I believe that students should enjoy what they read and express themselves by responding to it. I even feel that they can learn and grow personally as they read about characters and what they experience. These activities may seem a little fluffy, but I do love to have fun with my students so that they are not bored in ELA class.
With that in mind, before we leave "Charles" behind, I let the students have a little fun!
The only real guideline I have in mind is that students must go beyond the story in this response to literature. In other words, I don't allow them to summarize the story or make a plot map. I want them to take the story to another level by analyzing it in some way. I love to let my students be super creative and come up with their own ideas, but I know some students need suggestions to get started. If students want to come up with their own assignments, I am open to most things. In the past, I've had students make movies with lego figures, create artwork, comic books, or even songs. Again, I just ask that they don't just regurgitate the story. They must express their ideas in a new way.
I will give them several choices including:
1. Make Laurie's report card for the first quarter of kindergarten. Include all of the categories needed for a complete report card and fill them in as if you were the teacher. Make sure to refer to the text as you write.
2. Write a script for a parent teacher conference between Laurie's parents and teacher. Make sure to reference the text as you write. Be ready to act it out with a partner!
3. Imagine that a Charles type student joins our class. Write a story describing how this same situation might occur in 6th grade.
4. What will happen now that Laurie's parents know that he made up Charles? Continue the story where it left off and tell what will happen next.
Most students will take one of these choices and run with it!
Most of my students will need around 45 minutes to complete their assignment. Some will finish early, and in that case, I'll ask them to choose another activity to work on.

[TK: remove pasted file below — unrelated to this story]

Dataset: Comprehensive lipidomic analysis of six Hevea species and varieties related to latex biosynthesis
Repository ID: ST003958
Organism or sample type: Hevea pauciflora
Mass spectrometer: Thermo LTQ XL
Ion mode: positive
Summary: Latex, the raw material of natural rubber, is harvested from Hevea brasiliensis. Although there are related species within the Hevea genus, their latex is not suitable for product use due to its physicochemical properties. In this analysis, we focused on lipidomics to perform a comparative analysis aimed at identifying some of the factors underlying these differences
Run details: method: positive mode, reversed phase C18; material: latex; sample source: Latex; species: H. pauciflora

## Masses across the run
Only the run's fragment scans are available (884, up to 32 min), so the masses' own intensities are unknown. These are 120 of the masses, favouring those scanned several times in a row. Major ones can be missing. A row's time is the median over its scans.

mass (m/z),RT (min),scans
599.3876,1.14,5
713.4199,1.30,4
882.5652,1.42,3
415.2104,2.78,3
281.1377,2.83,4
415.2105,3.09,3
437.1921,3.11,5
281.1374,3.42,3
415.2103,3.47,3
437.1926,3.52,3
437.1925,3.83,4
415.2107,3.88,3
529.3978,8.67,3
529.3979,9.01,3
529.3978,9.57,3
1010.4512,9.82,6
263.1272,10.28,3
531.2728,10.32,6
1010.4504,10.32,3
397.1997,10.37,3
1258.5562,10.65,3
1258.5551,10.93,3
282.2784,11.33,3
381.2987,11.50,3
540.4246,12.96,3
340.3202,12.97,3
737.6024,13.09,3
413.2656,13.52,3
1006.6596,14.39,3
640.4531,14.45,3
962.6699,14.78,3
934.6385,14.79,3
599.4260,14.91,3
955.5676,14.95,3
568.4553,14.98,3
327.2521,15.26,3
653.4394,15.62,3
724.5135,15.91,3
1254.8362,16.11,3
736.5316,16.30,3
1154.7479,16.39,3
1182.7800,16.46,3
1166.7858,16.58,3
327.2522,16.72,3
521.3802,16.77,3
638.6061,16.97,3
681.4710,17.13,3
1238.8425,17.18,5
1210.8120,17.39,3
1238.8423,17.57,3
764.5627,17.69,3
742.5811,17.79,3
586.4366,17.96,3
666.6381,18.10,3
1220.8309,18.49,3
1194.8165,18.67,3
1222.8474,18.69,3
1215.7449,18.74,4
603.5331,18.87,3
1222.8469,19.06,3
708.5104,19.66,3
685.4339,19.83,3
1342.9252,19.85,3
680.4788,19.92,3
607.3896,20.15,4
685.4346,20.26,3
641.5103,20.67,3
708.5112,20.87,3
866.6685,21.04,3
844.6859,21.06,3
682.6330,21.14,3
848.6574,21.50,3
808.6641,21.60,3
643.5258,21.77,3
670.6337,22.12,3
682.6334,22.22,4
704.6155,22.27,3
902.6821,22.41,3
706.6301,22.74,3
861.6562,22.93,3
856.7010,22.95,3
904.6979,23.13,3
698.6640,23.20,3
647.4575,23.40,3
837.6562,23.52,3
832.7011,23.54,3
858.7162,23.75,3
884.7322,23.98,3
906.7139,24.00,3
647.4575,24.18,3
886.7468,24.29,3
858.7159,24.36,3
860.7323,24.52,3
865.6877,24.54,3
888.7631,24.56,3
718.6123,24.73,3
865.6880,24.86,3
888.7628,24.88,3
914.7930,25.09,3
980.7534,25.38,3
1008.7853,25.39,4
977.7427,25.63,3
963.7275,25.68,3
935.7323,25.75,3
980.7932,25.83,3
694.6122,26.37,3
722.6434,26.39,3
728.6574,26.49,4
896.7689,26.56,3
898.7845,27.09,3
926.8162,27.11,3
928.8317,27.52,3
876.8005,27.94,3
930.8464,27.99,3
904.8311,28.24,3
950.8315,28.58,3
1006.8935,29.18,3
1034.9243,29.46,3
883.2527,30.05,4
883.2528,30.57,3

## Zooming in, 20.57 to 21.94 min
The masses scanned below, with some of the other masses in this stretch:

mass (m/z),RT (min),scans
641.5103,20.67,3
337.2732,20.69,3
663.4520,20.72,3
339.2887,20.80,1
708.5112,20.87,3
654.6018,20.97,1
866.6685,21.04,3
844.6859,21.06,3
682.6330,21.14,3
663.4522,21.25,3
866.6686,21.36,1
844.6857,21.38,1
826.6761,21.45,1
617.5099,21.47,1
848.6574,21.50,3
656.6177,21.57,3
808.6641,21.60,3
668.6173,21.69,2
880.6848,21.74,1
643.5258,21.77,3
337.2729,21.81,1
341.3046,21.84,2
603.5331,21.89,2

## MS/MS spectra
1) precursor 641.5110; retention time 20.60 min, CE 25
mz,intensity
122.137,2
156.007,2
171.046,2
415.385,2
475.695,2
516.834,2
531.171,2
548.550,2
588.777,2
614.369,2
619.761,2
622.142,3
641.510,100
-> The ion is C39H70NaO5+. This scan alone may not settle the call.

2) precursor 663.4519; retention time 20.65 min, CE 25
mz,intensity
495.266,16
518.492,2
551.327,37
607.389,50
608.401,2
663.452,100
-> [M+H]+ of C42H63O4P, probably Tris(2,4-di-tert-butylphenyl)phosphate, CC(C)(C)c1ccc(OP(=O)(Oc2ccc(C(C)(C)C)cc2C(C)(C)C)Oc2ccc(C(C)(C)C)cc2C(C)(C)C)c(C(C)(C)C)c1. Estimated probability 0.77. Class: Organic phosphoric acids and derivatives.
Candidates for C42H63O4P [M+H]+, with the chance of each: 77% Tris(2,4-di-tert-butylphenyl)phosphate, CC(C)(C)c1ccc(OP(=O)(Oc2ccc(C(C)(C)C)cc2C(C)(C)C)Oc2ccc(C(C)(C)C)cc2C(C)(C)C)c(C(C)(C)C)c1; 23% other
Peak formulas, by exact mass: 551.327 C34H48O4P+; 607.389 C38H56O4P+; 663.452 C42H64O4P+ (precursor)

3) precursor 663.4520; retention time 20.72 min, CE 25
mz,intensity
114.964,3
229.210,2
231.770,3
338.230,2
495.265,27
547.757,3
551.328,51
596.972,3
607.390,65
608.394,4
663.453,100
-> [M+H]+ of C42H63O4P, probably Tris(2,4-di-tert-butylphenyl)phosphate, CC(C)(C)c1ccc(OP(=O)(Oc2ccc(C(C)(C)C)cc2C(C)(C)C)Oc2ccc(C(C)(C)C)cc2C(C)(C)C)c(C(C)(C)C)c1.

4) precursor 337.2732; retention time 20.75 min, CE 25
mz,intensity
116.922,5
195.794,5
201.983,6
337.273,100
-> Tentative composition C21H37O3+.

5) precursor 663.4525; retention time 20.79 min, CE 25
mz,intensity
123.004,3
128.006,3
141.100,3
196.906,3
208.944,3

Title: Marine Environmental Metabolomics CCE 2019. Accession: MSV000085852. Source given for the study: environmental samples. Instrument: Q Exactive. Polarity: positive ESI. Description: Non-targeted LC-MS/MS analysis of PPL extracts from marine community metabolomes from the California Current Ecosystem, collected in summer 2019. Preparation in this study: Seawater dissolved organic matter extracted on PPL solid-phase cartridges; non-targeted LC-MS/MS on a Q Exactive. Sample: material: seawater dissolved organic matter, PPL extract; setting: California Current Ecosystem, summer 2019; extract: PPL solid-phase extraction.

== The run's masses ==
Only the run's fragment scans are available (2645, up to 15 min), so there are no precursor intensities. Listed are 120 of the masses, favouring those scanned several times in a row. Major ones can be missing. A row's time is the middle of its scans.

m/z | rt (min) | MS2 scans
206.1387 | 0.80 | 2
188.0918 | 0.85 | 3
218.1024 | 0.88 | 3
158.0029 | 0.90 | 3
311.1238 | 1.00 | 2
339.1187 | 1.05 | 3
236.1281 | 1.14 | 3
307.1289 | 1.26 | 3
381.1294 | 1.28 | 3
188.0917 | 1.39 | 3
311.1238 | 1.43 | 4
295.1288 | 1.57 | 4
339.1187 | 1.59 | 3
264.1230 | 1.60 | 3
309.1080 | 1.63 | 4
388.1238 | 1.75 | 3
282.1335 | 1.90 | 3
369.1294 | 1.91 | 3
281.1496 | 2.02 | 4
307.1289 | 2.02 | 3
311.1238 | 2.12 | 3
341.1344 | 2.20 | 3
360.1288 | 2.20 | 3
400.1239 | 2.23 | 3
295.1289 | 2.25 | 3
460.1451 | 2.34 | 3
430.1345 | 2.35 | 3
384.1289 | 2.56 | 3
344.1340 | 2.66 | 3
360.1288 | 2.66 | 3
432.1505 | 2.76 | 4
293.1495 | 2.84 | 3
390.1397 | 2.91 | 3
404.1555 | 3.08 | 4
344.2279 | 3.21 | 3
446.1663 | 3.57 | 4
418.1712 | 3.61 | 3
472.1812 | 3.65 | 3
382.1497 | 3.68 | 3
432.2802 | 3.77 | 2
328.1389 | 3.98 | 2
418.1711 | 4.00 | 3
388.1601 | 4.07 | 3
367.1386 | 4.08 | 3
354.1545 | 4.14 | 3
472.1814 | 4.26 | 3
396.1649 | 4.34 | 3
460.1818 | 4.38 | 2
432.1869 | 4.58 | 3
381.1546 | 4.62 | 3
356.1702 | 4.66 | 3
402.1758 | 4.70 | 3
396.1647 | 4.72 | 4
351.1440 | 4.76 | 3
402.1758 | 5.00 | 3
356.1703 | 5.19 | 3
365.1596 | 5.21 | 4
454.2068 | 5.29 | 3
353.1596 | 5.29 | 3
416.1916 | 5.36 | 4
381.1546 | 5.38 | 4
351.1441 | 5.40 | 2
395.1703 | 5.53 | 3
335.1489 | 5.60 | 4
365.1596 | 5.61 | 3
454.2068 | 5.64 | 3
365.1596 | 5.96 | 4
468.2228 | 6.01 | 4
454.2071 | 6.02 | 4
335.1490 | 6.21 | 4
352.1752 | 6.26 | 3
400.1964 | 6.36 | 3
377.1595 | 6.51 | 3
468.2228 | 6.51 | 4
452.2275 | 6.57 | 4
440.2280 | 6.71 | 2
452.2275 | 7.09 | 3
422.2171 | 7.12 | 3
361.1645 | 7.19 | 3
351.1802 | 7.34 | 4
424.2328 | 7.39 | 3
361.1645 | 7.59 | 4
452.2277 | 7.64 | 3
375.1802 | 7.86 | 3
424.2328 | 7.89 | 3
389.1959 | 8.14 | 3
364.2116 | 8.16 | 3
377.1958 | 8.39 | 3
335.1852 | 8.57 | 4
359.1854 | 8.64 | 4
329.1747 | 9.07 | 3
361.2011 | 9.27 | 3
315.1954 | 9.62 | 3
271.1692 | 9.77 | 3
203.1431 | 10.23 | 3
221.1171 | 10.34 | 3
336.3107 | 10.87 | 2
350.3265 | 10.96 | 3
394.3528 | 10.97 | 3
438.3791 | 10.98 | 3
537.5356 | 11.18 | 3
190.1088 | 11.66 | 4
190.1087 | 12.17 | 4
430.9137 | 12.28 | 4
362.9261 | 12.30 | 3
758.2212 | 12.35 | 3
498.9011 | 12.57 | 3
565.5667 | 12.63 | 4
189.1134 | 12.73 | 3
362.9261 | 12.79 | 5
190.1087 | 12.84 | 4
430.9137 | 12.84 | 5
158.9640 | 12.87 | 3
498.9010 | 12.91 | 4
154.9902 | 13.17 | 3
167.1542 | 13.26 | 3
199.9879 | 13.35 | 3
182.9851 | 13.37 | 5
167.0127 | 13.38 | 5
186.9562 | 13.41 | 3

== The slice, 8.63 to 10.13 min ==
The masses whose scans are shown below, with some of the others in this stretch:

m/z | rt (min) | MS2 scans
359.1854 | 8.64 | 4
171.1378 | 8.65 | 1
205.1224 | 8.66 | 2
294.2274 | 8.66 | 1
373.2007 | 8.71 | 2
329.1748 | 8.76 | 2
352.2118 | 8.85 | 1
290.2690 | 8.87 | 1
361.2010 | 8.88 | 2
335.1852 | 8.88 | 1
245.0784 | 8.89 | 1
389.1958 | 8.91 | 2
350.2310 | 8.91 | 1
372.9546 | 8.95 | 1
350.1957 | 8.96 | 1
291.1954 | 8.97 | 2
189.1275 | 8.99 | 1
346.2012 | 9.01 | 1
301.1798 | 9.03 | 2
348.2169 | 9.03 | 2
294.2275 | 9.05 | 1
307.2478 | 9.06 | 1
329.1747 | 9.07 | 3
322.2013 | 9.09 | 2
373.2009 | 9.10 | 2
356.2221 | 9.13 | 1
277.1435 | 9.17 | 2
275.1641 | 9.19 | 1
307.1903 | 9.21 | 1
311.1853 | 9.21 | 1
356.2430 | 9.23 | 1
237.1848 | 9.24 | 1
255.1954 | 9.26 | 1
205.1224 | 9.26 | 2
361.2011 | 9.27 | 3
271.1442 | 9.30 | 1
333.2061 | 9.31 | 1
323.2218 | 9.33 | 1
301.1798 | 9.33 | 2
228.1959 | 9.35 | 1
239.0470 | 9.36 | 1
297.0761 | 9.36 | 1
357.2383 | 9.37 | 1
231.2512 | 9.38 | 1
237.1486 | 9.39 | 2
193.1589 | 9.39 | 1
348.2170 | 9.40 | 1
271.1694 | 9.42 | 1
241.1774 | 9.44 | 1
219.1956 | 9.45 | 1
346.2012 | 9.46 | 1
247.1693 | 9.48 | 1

For the most part, I want students to work alone on the writing options, but they are free to partner up if they are writing a script and acting it out.
As the students are working, I will monitor them to make sure they are on task, and that they are extending the story in some way.
One way that I help students monitor their own on task behavior is by using a timer. I normally use one of my smart board timers, but there are online timers as well. I might set the timer for 15 minutes, and when it goes off, I'll have students report their progress to me or another person. I like to chunk up time that way so that work time doesn't seem so long and tedious.
Once students have finished, I encourage them to share with the class. They are able to read their stories or scripts aloud using the microphone if they'd like. They can share their report card on the document camera or act out a scene in front of the class.
I really think that it is important to have fun with literature so that it doesn't become boring. The more students interact with a story and make it their own, the more they will understand and take away from it.
It always makes me smile when later in the year someone will reference "Charles" when we are are reading something else. It lets me know that the story made an impression on them, and I think that this is in part to the way we interact with it in class.
Here are some student samples.